hiker affiliated with FindArmenia.com. Marc and I camped the night before at sub-alpine Kari Lake. There were no fire pits, picnic tables, fee stations or infrastructure you’d expect when car camping. Mizrakyan would meet us the next morning. We met a group of Belgians camping nearby, led by Nver Avetisyan, a friendly mountain guide. He drove the only Dodge Caravan we saw on our trip. (“I like American cars,” he said.) He invited us into his dining tent for some tea and coffee. We brought a bag of ripe cherries we had bought earlier and talked about the future of democracy in Armenia. Mount Aragats has four peaks, the highest being the North summit, at 13,420 feet. It was still snow-covered in midJune and would have required a -6,000foot vertical climb in one day or an overnight stay in the crater. Either way, we would be traversing deep, soft snow. The weather wasn’t cooperating. The Caucasus Mountains
can be unpredictably stormy, with violent lightning. In the morning, the storm clouds roiled. So we nixed climbing Aragats North and chose the much tamer Aragats South, at 12,756 feet. We weren’t disappointed. Our hiking trip barely scratched the surface of what Armenia’s four national parks have to offer. I ran out of time before we could get to Arevik National Park along the southern border. Maybe some day I’ll try again for Aragats North, knowing I’ll need more time. Even in the Sierra, you sometimes have to try more than once to reach a peak. If you go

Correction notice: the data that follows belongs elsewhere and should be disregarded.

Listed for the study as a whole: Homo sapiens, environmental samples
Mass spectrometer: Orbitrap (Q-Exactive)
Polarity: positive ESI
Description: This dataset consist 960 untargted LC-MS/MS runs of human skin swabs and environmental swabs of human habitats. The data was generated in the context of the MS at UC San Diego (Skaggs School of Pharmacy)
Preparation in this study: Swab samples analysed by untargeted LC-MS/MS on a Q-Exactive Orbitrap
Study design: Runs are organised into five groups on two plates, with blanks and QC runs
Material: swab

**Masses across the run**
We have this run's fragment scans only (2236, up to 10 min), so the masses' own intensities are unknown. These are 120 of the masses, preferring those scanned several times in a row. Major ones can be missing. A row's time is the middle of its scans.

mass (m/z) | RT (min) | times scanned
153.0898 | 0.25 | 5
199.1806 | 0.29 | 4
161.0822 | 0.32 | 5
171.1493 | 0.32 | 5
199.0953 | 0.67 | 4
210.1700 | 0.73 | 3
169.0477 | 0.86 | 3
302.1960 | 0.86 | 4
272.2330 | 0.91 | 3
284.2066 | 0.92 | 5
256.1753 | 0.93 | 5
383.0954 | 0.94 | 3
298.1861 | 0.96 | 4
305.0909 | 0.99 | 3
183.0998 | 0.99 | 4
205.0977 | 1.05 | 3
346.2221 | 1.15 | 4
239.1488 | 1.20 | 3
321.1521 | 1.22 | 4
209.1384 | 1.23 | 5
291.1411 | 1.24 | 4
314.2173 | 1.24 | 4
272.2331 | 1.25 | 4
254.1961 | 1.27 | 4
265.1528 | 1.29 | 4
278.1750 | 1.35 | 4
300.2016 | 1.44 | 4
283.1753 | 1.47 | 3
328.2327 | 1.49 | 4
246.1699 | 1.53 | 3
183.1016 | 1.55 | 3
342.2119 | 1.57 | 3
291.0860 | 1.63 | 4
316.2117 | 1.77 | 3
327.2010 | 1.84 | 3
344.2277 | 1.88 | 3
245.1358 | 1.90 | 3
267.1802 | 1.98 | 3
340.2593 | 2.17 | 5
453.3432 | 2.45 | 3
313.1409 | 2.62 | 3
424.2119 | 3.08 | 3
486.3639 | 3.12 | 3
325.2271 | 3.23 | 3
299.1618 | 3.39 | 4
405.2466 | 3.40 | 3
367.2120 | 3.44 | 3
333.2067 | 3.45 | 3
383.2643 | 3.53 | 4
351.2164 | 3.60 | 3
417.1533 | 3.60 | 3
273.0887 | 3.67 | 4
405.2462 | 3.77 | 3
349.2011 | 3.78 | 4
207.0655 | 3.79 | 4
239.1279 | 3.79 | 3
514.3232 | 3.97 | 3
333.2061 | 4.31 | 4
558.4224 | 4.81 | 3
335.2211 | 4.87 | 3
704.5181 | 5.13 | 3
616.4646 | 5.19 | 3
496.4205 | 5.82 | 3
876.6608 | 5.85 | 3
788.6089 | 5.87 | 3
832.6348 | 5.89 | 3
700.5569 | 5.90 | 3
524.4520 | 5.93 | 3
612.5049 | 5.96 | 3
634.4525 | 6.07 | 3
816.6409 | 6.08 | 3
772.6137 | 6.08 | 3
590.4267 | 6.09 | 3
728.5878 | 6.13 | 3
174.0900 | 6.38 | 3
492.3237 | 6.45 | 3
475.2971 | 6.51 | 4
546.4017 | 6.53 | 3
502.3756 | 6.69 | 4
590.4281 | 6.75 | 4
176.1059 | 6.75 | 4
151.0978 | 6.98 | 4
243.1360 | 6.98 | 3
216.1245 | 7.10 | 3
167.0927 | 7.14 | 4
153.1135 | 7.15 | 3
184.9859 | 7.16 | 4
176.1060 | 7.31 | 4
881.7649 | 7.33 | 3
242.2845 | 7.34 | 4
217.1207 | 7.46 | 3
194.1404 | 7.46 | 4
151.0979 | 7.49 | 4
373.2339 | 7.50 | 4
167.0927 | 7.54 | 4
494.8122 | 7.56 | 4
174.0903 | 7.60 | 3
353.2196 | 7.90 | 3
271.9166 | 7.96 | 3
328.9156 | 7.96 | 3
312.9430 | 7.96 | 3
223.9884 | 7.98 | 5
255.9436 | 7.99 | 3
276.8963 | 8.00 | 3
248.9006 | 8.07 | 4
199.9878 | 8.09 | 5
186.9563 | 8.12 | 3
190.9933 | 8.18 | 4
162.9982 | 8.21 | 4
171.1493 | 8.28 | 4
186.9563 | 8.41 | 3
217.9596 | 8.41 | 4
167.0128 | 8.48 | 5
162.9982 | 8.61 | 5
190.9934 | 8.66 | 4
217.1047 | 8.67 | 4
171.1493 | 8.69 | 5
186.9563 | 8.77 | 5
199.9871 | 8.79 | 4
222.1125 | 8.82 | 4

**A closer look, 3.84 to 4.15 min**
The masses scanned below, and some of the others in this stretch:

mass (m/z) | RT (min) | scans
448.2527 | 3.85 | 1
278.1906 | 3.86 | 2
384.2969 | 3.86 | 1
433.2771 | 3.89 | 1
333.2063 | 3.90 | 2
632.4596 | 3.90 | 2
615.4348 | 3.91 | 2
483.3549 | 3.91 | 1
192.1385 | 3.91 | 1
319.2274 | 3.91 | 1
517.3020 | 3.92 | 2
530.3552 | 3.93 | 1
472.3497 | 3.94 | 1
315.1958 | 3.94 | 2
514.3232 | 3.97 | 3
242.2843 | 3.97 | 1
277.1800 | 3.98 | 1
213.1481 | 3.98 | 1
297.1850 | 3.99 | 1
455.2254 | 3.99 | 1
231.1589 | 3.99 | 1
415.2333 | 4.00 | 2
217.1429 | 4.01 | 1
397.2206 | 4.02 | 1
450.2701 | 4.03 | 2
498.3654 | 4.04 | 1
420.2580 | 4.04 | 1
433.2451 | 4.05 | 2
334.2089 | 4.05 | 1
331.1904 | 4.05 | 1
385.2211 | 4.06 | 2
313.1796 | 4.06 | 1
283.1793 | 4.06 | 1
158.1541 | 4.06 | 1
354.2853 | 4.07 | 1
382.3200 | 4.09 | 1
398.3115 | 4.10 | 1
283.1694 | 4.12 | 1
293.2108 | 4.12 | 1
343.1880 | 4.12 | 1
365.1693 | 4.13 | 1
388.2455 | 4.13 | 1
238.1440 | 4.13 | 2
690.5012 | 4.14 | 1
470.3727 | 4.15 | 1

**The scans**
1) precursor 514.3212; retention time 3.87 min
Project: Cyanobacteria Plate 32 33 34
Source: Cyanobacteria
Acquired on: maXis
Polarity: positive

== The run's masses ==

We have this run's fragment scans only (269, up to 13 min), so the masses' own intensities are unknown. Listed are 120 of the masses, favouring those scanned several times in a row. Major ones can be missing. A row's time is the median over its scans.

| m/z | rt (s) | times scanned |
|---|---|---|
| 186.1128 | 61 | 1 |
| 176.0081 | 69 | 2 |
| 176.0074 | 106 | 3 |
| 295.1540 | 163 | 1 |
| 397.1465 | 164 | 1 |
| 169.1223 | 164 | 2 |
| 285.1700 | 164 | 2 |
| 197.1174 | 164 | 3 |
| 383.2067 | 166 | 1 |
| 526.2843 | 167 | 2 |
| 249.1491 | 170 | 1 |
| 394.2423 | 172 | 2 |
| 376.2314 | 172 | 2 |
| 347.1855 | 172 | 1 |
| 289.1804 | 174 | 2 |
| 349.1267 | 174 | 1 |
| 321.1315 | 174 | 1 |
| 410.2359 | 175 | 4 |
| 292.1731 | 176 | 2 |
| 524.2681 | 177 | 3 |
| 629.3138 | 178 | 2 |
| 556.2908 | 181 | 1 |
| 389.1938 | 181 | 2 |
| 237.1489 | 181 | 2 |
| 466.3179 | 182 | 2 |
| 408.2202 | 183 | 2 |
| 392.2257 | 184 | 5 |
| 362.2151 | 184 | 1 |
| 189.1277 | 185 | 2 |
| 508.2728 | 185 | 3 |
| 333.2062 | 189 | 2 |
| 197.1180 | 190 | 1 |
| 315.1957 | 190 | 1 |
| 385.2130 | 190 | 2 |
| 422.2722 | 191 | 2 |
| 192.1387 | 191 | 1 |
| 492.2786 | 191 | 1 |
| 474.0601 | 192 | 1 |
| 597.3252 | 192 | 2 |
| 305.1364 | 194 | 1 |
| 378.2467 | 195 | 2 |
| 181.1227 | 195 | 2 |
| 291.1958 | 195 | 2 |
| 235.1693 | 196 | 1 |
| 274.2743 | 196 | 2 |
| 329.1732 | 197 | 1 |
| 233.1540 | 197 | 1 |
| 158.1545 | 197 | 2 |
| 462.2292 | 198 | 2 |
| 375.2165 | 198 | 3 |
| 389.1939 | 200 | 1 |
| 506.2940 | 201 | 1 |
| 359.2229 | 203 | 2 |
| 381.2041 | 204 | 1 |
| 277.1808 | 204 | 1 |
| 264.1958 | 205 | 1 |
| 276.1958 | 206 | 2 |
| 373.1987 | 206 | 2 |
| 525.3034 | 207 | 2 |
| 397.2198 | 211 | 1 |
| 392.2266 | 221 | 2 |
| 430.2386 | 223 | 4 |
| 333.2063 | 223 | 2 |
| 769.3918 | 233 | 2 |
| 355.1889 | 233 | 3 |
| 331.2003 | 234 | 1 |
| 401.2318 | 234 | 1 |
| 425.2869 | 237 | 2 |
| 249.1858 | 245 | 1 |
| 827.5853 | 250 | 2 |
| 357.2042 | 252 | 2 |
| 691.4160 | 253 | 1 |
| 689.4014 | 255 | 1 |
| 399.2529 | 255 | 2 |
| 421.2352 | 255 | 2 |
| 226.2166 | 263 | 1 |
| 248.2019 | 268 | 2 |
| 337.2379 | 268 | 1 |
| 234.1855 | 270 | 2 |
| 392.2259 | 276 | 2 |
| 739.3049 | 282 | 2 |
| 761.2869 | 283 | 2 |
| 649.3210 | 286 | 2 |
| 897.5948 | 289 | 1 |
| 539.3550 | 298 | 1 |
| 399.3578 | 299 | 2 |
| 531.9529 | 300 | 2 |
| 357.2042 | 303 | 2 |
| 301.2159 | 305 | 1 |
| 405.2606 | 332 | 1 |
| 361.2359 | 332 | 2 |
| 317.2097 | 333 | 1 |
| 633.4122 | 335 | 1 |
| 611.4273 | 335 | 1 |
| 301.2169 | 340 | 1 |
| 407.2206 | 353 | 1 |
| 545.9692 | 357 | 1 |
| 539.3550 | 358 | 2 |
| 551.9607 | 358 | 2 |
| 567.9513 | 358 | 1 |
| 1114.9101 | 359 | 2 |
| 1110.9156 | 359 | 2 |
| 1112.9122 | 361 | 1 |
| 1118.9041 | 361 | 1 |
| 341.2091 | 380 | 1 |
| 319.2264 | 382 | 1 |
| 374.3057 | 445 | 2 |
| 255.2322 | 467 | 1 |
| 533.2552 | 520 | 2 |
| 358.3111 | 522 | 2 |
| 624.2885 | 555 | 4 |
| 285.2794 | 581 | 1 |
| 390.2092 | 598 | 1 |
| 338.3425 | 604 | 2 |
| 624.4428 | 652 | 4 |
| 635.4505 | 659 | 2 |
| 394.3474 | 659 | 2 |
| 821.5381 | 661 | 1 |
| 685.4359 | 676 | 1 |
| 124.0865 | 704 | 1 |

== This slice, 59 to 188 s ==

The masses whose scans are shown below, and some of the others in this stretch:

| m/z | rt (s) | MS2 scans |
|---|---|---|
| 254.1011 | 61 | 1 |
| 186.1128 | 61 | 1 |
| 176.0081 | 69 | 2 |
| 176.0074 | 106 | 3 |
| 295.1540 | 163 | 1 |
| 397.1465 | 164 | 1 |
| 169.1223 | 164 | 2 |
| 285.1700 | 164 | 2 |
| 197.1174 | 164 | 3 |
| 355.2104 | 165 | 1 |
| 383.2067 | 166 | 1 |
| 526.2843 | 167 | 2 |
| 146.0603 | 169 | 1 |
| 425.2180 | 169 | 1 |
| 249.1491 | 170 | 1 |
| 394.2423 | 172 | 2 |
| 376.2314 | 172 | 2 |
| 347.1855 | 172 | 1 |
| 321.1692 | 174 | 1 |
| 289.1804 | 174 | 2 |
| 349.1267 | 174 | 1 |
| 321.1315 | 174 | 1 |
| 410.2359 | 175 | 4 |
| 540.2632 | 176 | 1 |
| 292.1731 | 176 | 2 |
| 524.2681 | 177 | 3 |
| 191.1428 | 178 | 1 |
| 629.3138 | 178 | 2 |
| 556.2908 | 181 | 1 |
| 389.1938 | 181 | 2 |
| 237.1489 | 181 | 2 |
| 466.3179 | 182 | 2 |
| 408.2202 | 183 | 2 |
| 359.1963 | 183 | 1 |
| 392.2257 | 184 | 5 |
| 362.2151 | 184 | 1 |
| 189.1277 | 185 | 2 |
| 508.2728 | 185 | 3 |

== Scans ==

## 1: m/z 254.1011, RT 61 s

THE BEST WAY TO YEREVAN, ARMENIA From LAX, Aeroflot, Air France, Qatar, Austrian, Lot, KLM and Delta offer connecting service (change of planes) to Yerevan. (There are no nonstop flights from Los Angeles, so you will have a layover.) Restricted round-trip fares start at 1,122$, including all taxes and fees.
TELEPHONES To call the numbers below from the United States, dial 011 (the international calling code), 374 (the country code for Armenia) and the local number. My Verizon iPhone did not work in Armenia. My son’s AT&T iPhone did. Be sure to arrange an international calling plan ahead of time or, if your your phone is unlocked, a local SIM card.